From the AGA Journals

Diet packed with fast food found hard on the liver



A new study that quantifies the harm to the liver of eating fast food might motivate people to eat less of it – especially those with obesity or diabetes.

The study finds that getting one-fifth or more of total daily calories from fast food can increase the risk of nonalcoholic fatty liver disease, which can lead to cirrhosis and its complications, including liver failure and liver cancer.

Fast food neon sign on black background. Annbozhko/iStock/Getty Images

Although the magnitude of association was modest among the general population, “striking” elevations in steatosis were evident among persons with obesity and diabetes who consumed fast food, in comparison with their counterparts who did not have obesity and diabetes, the researchers reported.

“My hope is that this study encourages people to seek out more nutritious, healthy food options and provides information that clinicians can use to counsel their patients, particularly those with underlying metabolic risk factors, of the importance of avoiding foods that are high in fat, carbohydrates, and processed sugars,” lead investigator Ani Kardashian, MD, hepatologist with the University of Southern California, Los Angeles, said in an interview.

“At a policy level, public health efforts are needed to improve access to affordable, healthy, and nutritious food options across the U.S. This is especially important as more people have turned to fast foods during the pandemic and as the price of food as risen dramatically over the past year due to food inflation,” Dr. Kardashian added.

The study was published online in Clinical Gastroenterology and Hepatology.

More fast food, greater steatosis

The findings are based on data from 3,954 adults who participated in the National Health and Nutrition Examination Survey (NHANES) of 2017-2018 and who underwent vibration-controlled transient elastography. Of these participants, data regarding 1- or 2-day dietary recall were available.

Steatosis, the primary outcome, was measured via controlled attenuation parameter (CAP). Two validated cutoffs were utilized (CAP ≥ 263 dB/m and CAP ≥ 285 dB/m).

Of those surveyed, 52% consumed any fast food, and 29% derived 20% or more of their daily calories from fast food.

Fast-food intake of 20% or more of daily calories was significantly associated with greater steatosis after multivariable adjustment, both as a continuous measure (4.6 dB/m higher CAP score) and with respect to the CAP ≥ 263 dB/m cutoff (odds ratio [OR], 1.45).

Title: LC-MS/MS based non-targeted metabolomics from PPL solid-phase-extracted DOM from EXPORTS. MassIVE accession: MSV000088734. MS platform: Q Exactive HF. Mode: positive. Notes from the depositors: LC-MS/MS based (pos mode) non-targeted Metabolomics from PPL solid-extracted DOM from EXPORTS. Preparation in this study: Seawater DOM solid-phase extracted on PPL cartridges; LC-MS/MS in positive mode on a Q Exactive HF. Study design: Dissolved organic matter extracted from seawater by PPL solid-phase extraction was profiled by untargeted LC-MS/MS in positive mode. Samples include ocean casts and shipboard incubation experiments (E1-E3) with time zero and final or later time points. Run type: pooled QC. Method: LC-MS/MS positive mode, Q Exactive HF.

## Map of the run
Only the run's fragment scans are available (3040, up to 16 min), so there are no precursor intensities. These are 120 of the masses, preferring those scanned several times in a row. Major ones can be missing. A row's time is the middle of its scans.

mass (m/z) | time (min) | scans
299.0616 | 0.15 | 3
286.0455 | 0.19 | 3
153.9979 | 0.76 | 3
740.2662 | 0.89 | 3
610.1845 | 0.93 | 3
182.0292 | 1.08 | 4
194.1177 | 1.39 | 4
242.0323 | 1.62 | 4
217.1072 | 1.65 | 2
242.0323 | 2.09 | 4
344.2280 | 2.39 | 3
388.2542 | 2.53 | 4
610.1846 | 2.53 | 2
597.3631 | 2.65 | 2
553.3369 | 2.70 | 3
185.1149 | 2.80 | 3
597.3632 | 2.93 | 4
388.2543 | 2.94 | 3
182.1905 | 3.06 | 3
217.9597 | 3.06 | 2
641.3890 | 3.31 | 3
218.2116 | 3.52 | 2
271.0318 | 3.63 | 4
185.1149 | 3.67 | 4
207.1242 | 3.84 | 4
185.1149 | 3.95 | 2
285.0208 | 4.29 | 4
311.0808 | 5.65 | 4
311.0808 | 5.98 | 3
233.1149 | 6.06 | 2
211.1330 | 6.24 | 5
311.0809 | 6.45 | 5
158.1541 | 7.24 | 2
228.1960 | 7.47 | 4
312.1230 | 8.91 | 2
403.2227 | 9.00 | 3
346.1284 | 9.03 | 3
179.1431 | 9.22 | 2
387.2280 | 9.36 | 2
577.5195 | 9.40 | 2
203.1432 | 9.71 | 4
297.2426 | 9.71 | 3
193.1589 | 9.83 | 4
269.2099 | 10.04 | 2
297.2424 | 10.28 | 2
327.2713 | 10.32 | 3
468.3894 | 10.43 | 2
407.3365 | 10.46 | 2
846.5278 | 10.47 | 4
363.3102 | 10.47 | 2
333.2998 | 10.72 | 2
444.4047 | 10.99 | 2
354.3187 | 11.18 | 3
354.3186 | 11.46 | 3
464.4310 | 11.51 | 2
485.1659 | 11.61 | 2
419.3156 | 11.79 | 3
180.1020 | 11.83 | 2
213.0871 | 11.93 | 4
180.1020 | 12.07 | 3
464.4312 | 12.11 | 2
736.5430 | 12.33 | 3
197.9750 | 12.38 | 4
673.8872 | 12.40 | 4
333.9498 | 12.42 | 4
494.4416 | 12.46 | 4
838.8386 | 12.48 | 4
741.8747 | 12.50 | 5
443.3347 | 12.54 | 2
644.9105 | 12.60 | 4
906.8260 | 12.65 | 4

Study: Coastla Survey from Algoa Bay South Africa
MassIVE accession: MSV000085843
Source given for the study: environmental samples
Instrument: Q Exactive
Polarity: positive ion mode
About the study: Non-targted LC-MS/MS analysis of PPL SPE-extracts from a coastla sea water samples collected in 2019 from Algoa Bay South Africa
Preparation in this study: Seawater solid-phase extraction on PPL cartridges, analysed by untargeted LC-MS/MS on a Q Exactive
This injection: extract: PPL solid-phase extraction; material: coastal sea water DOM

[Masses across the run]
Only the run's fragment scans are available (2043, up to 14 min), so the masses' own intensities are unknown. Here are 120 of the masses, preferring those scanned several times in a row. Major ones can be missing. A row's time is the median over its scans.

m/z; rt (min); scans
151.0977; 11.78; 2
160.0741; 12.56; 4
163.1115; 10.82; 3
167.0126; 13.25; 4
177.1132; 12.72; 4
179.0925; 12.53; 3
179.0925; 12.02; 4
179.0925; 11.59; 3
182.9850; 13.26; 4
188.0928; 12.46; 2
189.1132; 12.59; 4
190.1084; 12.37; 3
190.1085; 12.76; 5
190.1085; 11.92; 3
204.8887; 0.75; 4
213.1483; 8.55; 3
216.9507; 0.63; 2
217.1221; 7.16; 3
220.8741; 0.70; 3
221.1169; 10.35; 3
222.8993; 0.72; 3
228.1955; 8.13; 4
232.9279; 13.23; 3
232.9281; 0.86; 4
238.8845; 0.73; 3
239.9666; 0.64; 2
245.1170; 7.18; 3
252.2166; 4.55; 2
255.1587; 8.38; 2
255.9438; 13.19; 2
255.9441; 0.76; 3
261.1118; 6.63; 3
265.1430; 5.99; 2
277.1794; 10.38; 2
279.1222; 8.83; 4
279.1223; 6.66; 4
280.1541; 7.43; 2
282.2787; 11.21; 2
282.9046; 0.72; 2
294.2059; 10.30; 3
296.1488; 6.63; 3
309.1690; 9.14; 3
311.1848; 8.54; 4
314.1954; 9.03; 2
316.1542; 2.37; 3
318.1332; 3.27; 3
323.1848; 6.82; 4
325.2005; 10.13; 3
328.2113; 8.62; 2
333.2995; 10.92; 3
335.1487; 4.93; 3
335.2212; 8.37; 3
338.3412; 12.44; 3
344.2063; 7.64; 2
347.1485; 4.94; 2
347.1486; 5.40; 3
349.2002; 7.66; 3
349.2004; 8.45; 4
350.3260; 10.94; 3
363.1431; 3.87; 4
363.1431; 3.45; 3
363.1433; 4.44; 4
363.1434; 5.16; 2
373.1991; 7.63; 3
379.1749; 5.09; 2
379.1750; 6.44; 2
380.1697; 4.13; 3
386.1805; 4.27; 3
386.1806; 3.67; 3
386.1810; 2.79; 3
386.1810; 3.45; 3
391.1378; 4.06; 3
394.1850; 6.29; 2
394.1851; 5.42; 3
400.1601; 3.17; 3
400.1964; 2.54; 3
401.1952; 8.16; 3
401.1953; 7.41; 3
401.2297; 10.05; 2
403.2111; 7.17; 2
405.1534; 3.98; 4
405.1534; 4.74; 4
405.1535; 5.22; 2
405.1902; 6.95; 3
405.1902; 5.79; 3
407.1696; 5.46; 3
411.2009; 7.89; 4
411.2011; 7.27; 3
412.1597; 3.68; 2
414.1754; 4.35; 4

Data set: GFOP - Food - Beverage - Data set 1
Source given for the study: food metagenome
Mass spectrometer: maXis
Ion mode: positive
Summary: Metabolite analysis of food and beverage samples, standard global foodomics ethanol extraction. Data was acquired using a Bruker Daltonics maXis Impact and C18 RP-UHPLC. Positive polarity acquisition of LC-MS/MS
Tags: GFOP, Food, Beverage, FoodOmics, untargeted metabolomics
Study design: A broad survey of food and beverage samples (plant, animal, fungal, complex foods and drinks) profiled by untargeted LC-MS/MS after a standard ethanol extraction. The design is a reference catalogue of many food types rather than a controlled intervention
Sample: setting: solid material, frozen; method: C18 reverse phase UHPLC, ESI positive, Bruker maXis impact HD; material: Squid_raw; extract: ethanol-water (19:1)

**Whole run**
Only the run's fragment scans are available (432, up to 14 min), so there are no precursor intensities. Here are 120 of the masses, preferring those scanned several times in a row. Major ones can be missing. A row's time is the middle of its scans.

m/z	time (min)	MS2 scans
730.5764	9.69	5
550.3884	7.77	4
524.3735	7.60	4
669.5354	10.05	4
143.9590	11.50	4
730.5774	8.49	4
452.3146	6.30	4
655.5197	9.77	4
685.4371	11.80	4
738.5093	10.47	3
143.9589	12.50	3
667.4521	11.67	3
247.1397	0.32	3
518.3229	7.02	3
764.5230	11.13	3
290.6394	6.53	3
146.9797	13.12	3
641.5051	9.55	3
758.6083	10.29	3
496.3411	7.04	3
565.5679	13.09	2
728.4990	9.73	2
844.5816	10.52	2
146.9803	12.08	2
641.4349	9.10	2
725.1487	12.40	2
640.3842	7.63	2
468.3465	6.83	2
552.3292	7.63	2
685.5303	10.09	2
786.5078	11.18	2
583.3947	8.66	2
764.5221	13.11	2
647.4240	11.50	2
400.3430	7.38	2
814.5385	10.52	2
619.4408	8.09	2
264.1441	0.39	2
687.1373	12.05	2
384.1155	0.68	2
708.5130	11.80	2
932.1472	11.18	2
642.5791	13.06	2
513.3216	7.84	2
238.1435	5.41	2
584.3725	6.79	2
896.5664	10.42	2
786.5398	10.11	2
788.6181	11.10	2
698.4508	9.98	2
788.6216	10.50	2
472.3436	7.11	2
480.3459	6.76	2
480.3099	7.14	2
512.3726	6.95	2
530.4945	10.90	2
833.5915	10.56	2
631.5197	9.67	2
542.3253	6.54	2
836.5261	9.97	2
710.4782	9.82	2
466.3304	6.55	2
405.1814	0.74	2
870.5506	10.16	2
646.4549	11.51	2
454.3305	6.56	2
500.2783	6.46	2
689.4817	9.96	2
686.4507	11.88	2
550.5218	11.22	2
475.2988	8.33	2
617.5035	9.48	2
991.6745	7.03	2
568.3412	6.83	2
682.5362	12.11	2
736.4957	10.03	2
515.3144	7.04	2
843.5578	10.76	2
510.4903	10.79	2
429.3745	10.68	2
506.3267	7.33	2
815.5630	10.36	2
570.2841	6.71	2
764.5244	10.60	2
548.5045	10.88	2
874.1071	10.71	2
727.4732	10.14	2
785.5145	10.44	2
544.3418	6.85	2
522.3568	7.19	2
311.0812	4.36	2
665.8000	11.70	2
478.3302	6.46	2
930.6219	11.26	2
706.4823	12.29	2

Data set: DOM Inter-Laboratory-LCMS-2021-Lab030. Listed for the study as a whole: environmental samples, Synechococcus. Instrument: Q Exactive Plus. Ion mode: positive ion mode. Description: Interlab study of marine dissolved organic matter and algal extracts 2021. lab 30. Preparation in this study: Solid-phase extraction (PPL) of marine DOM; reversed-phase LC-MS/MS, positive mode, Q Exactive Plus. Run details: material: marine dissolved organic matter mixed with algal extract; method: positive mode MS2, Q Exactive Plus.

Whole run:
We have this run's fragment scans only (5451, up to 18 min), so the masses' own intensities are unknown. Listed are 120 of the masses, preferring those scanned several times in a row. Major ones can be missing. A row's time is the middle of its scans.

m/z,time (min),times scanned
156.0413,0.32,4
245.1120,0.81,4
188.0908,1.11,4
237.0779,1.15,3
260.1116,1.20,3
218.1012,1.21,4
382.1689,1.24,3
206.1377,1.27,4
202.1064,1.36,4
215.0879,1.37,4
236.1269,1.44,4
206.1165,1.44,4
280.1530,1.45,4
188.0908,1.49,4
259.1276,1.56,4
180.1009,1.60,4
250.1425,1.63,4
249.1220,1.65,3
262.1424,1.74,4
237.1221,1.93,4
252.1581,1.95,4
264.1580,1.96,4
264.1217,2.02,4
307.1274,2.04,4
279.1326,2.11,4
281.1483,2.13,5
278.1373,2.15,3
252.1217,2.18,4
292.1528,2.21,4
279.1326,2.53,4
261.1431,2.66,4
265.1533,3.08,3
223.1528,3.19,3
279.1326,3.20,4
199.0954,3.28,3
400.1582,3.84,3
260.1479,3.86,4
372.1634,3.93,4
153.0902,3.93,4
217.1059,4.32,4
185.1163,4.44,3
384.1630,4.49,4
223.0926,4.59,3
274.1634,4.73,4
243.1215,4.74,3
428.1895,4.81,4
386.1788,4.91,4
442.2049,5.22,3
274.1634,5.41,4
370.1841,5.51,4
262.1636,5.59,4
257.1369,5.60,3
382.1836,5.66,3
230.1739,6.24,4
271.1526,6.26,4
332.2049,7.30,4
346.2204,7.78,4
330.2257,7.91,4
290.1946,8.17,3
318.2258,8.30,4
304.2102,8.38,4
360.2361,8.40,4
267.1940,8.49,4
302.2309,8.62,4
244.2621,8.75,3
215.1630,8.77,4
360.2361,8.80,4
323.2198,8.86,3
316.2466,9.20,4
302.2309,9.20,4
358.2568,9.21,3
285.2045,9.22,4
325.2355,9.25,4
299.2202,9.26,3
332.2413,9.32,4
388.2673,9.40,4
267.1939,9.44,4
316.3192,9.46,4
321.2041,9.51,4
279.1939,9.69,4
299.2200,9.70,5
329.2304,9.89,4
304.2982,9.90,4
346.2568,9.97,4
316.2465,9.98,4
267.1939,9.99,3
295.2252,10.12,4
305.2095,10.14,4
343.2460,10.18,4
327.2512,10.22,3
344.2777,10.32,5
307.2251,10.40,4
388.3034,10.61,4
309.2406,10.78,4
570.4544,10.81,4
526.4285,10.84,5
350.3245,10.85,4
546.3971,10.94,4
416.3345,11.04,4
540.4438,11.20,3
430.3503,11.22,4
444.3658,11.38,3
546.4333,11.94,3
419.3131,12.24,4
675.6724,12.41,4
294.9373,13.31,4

“The negative effects are particularly severe in people who already have diabetes and obesity,” Dr. Kardashian told this news organization.

For example, with diabetes and fast-food intake of 20% or more of daily calories, the ORs of meeting the CAP ≥ 263 dB/m cutoff and the CAP ≥ 285 dB/m cutoff were 2.3 and 2.48, respectively.

The researchers said their findings are particularly “alarming,” given the overall increase in fast-food consumption over the past 50 years in the United States, regardless of socioeconomic status.

Diet coaching

The finding that fast food has more deleterious impact on those with obesity and diabetes “emphasizes that it is not just one insult but multiple factors that contribute to overall health,” said Nancy Reau, MD, section chief of hepatology at Rush University Medical Center in Chicago.

“This is actually great news, because diet is modifiable, vs. your genetics, which you currently can’t change. This doesn’t mean if you’re lean you can eat whatever you want, but if you are overweight, being careful with your diet does have impact, even if it doesn’t lead to substantial weight changes,” said Dr. Reau, who is not affiliated with the study.

For people who have limited options and need to eat fast food, “there are healthy choices at most restaurants; you just need to be smart about reading labels, watching calories, and ordering the healthier options,” Dr. Reau said in an interview.

Fast food and fatty liver go “hand in hand,” Lisa Ganjhu, DO, gastroenterologist and hepatologist at NYU Langone Health in New York, told this news organization.

“I counsel and coach my patients on healthy diet and exercise, and I’ve been pretty successful,” said Dr. Ganjhu, who was not involved with the study.

“If my patient is eating at McDonald’s a lot, I basically walk through the menu with them and help them find something healthy. When patients see the benefits of cutting out fat and reducing carbohydrates, they are more apt to continue,” Dr. Ganjhu said.

The study was funded by the University of Southern California. Dr. Kardashian, Dr. Reau, and Dr. Ganjhu have disclosed no relevant financial relationships.

A version of this article first appeared on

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